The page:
Saliva MicroRNA Differentiates Children With Autism From Peers With Typical and Atypical Development

Steven D. Hicks, Randall L. Carpenter, Kayla E. Wagner, Rachel Pauley, Mark Barros, Cheryl Tierney-Aves, Sarah Barns, Cindy Dowd Greene, Frank A. Middleton

Research output: Contribution to journalArticlepeer-review

50 Scopus citations


Objective: Clinical diagnosis of autism spectrum disorder (ASD) relies on time-consuming subjective assessments. The primary purpose of this study was to investigate the utility of salivary microRNAs for differentiating children with ASD from peers with typical development (TD) and non-autism developmental delay (DD). The secondary purpose was to explore microRNA patterns among ASD phenotypes. Method: This multicenter, prospective, case-control study enrolled 443 children (2–6 years old). ASD diagnoses were based on DSM-5 criteria. Children with ASD or DD were assessed with the Autism Diagnostic Observation Schedule II and Vineland Adaptive Behavior Scales II. MicroRNAs were measured with high-throughput sequencing. Differential expression of microRNAs was compared among the ASD (n = 187), TD (n = 125), and DD (n = 69) groups in the training set (n = 381). Multivariate logistic regression defined a panel of microRNAs that differentiated children with ASD and those without ASD. The algorithm was tested in a prospectively collected naïve set of 62 samples (ASD, n = 37; TD, n = 8; DD, n = 17). Relations between microRNA levels and ASD phenotypes were explored. Result: Fourteen microRNAs displayed differential expression (false discovery rate < 0.05) among ASD, TD, and DD groups. A panel of 4 microRNAs (controlling for medical/demographic covariates) best differentiated children with ASD from children without ASD in training (area under the curve = 0.725) and validation (area under the curve = 0.694) sets. Eight microRNAs were associated (R > 0.25, false discovery rate < 0.05) with social affect, and 10 microRNAs were associated with restricted/repetitive behavior. Conclusion: Salivary microRNAs are “altered” in children with ASD and associated with levels of ASD behaviors. Salivary microRNA collection is noninvasive, identifying ASD-status with moderate accuracy. A multi-“omic” approach using additional RNA families could improve accuracy, leading to clinical application. Clinical trial registration information: A Salivary miRNA Diagnostic Test for Autism;; NCT02832557.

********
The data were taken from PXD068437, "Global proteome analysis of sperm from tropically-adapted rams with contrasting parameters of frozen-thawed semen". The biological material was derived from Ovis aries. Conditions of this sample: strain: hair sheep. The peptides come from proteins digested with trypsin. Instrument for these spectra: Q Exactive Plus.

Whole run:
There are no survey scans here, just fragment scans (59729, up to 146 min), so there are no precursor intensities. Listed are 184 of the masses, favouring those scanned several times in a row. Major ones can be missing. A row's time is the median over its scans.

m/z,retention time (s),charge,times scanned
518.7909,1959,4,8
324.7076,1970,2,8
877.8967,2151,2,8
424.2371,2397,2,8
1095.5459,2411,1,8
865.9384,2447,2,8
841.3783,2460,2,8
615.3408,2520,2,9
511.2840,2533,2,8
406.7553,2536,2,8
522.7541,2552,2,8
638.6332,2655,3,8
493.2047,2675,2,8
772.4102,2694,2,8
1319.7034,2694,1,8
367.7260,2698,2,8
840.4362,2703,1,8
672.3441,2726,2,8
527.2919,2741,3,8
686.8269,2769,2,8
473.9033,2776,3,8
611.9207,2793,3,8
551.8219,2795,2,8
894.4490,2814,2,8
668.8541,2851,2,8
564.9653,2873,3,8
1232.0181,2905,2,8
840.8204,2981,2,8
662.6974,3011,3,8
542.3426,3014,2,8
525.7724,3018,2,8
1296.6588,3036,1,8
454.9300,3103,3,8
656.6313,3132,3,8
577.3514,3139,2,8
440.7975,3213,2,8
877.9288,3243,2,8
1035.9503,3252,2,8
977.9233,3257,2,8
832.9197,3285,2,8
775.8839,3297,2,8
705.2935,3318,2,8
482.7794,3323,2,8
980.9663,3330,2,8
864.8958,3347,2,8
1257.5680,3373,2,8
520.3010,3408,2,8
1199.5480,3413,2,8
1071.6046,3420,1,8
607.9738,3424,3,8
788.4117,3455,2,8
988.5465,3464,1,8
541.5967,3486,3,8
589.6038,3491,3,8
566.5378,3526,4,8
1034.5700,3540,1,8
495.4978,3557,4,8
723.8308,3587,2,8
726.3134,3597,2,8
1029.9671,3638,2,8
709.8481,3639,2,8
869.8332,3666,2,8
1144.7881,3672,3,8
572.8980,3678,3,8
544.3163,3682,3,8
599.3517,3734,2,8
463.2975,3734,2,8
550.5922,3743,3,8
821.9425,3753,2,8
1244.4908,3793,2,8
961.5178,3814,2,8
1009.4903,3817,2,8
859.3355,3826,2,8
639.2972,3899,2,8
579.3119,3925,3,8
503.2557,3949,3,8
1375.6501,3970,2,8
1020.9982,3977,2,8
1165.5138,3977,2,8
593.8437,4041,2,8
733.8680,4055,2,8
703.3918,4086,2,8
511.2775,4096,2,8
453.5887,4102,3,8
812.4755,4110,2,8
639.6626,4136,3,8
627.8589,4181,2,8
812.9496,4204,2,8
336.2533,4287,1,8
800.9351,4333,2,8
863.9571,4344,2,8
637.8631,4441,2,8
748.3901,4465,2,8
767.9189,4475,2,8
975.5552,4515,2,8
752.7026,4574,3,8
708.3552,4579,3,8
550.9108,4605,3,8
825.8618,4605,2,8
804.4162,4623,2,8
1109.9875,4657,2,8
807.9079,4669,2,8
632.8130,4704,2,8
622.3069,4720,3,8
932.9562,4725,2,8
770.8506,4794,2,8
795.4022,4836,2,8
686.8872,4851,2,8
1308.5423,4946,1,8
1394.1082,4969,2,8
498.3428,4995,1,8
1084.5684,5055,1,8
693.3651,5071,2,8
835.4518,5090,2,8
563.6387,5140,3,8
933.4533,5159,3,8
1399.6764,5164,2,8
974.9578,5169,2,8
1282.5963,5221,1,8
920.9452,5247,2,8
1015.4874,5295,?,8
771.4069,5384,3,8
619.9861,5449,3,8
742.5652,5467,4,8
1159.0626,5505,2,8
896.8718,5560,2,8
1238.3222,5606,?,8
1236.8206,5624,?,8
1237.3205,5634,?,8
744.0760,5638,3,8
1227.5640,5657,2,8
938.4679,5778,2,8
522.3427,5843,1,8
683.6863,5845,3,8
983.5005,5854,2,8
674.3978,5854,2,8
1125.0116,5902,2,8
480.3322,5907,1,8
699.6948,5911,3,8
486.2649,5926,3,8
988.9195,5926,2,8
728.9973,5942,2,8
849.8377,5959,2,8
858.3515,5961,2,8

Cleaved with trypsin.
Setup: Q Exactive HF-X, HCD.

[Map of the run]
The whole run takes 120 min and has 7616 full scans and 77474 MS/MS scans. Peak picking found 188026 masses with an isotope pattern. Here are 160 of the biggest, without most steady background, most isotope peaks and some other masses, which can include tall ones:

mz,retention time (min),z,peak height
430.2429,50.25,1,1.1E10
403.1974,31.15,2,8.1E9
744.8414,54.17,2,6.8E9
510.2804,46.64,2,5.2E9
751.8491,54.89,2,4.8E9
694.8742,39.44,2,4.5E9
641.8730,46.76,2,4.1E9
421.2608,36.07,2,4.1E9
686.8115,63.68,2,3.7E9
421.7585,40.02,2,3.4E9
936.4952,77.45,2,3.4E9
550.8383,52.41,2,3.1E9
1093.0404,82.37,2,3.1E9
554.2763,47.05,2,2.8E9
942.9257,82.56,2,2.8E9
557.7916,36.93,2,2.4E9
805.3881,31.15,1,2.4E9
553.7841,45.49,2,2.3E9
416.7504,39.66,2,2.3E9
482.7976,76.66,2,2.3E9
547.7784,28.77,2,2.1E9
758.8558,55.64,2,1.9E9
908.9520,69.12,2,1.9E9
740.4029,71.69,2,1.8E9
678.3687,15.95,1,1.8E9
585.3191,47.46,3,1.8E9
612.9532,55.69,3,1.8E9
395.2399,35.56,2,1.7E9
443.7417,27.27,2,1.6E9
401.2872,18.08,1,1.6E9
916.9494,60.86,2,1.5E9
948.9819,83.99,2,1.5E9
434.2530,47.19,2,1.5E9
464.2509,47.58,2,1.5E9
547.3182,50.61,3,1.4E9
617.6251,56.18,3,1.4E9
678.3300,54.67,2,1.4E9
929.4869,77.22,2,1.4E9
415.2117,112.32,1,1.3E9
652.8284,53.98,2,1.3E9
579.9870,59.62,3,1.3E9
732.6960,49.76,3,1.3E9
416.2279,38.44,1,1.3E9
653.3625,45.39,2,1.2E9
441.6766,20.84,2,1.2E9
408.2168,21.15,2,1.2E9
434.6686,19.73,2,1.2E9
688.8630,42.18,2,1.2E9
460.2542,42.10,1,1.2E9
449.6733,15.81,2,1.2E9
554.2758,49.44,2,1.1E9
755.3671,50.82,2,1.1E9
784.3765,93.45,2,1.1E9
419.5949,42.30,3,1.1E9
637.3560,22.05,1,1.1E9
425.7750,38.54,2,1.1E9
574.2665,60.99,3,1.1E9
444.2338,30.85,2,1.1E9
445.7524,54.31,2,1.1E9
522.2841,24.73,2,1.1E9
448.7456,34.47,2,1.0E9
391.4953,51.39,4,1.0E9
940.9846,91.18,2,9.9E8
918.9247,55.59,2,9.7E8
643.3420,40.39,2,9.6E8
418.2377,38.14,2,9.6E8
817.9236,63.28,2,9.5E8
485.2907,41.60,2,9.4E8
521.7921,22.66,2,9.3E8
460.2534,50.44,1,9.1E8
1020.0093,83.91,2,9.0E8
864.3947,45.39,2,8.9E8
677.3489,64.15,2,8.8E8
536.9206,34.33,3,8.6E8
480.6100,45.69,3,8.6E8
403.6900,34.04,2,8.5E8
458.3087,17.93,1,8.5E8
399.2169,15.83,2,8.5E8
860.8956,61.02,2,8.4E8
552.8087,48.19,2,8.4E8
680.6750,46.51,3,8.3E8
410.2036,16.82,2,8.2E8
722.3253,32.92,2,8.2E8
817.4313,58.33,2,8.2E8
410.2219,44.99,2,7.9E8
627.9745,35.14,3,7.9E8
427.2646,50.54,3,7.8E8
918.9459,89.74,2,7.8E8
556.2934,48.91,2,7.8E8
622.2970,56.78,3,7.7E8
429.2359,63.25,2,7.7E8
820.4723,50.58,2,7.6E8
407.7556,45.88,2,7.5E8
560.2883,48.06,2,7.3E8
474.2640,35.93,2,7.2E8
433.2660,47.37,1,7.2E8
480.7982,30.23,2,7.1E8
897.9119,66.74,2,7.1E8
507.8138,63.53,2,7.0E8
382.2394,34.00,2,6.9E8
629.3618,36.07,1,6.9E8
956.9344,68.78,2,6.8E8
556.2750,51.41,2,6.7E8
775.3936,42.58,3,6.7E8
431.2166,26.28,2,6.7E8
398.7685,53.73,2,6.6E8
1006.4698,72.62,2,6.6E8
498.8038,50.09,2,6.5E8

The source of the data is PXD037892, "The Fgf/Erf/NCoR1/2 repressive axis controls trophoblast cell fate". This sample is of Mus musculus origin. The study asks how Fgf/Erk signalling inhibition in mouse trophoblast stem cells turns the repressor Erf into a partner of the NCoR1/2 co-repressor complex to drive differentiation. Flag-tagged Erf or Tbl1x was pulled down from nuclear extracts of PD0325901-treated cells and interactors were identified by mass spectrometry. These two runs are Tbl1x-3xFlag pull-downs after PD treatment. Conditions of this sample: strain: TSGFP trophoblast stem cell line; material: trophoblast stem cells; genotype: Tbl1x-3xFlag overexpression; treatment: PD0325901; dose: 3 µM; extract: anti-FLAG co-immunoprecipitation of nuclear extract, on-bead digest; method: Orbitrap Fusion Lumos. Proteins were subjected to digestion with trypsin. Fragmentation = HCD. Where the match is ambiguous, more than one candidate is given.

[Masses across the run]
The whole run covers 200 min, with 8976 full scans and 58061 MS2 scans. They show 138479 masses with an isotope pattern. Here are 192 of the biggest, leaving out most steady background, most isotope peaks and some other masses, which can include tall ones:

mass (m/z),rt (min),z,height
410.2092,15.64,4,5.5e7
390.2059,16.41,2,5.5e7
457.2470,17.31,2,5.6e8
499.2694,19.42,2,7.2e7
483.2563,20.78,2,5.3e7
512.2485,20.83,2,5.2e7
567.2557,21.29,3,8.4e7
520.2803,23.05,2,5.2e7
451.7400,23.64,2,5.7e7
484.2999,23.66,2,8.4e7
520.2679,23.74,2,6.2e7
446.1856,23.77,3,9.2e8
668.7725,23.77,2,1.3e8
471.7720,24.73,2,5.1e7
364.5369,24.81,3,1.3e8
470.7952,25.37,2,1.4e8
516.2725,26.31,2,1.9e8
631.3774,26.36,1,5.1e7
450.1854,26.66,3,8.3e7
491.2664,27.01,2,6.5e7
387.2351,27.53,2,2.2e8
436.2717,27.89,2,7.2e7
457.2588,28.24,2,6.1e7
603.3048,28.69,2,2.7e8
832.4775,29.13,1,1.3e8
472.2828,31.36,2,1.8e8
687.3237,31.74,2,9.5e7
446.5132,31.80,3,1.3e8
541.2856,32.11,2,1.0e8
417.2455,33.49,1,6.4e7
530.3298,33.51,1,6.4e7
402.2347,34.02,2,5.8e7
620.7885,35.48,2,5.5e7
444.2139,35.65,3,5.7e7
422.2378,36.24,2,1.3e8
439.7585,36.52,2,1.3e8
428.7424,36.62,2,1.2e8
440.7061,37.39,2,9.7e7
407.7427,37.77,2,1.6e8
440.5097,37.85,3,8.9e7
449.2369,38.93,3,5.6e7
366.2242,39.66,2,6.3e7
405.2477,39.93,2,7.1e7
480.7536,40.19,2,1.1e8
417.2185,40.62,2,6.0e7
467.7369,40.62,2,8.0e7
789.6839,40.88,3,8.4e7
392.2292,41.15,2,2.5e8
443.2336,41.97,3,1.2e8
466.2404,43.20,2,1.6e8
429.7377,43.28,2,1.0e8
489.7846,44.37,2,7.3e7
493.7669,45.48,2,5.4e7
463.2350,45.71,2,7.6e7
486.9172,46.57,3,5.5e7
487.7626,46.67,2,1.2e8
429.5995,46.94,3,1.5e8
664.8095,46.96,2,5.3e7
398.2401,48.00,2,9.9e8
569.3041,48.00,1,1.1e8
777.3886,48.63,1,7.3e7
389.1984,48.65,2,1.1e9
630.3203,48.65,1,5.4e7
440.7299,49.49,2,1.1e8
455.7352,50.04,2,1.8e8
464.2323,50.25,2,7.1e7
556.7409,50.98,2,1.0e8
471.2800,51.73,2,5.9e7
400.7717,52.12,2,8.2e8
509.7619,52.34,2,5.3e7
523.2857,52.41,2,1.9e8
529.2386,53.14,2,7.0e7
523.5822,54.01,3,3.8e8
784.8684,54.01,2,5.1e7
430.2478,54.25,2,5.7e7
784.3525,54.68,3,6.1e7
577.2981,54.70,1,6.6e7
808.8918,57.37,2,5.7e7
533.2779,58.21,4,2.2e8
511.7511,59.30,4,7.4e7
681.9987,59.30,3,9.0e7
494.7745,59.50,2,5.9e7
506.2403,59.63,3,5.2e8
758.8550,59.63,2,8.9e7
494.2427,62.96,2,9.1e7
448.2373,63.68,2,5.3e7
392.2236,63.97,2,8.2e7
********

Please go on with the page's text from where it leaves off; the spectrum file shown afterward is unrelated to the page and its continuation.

Original languageEnglish (US)
Pages (from-to)296-308
Number of pages13
JournalJournal of the American Academy of Child and Adolescent Psychiatry
Issue number2
StatePublished - Feb 2020

All Science Journal Classification (ASJC) codes

  • Developmental and Educational Psychology
  • Psychiatry and Mental health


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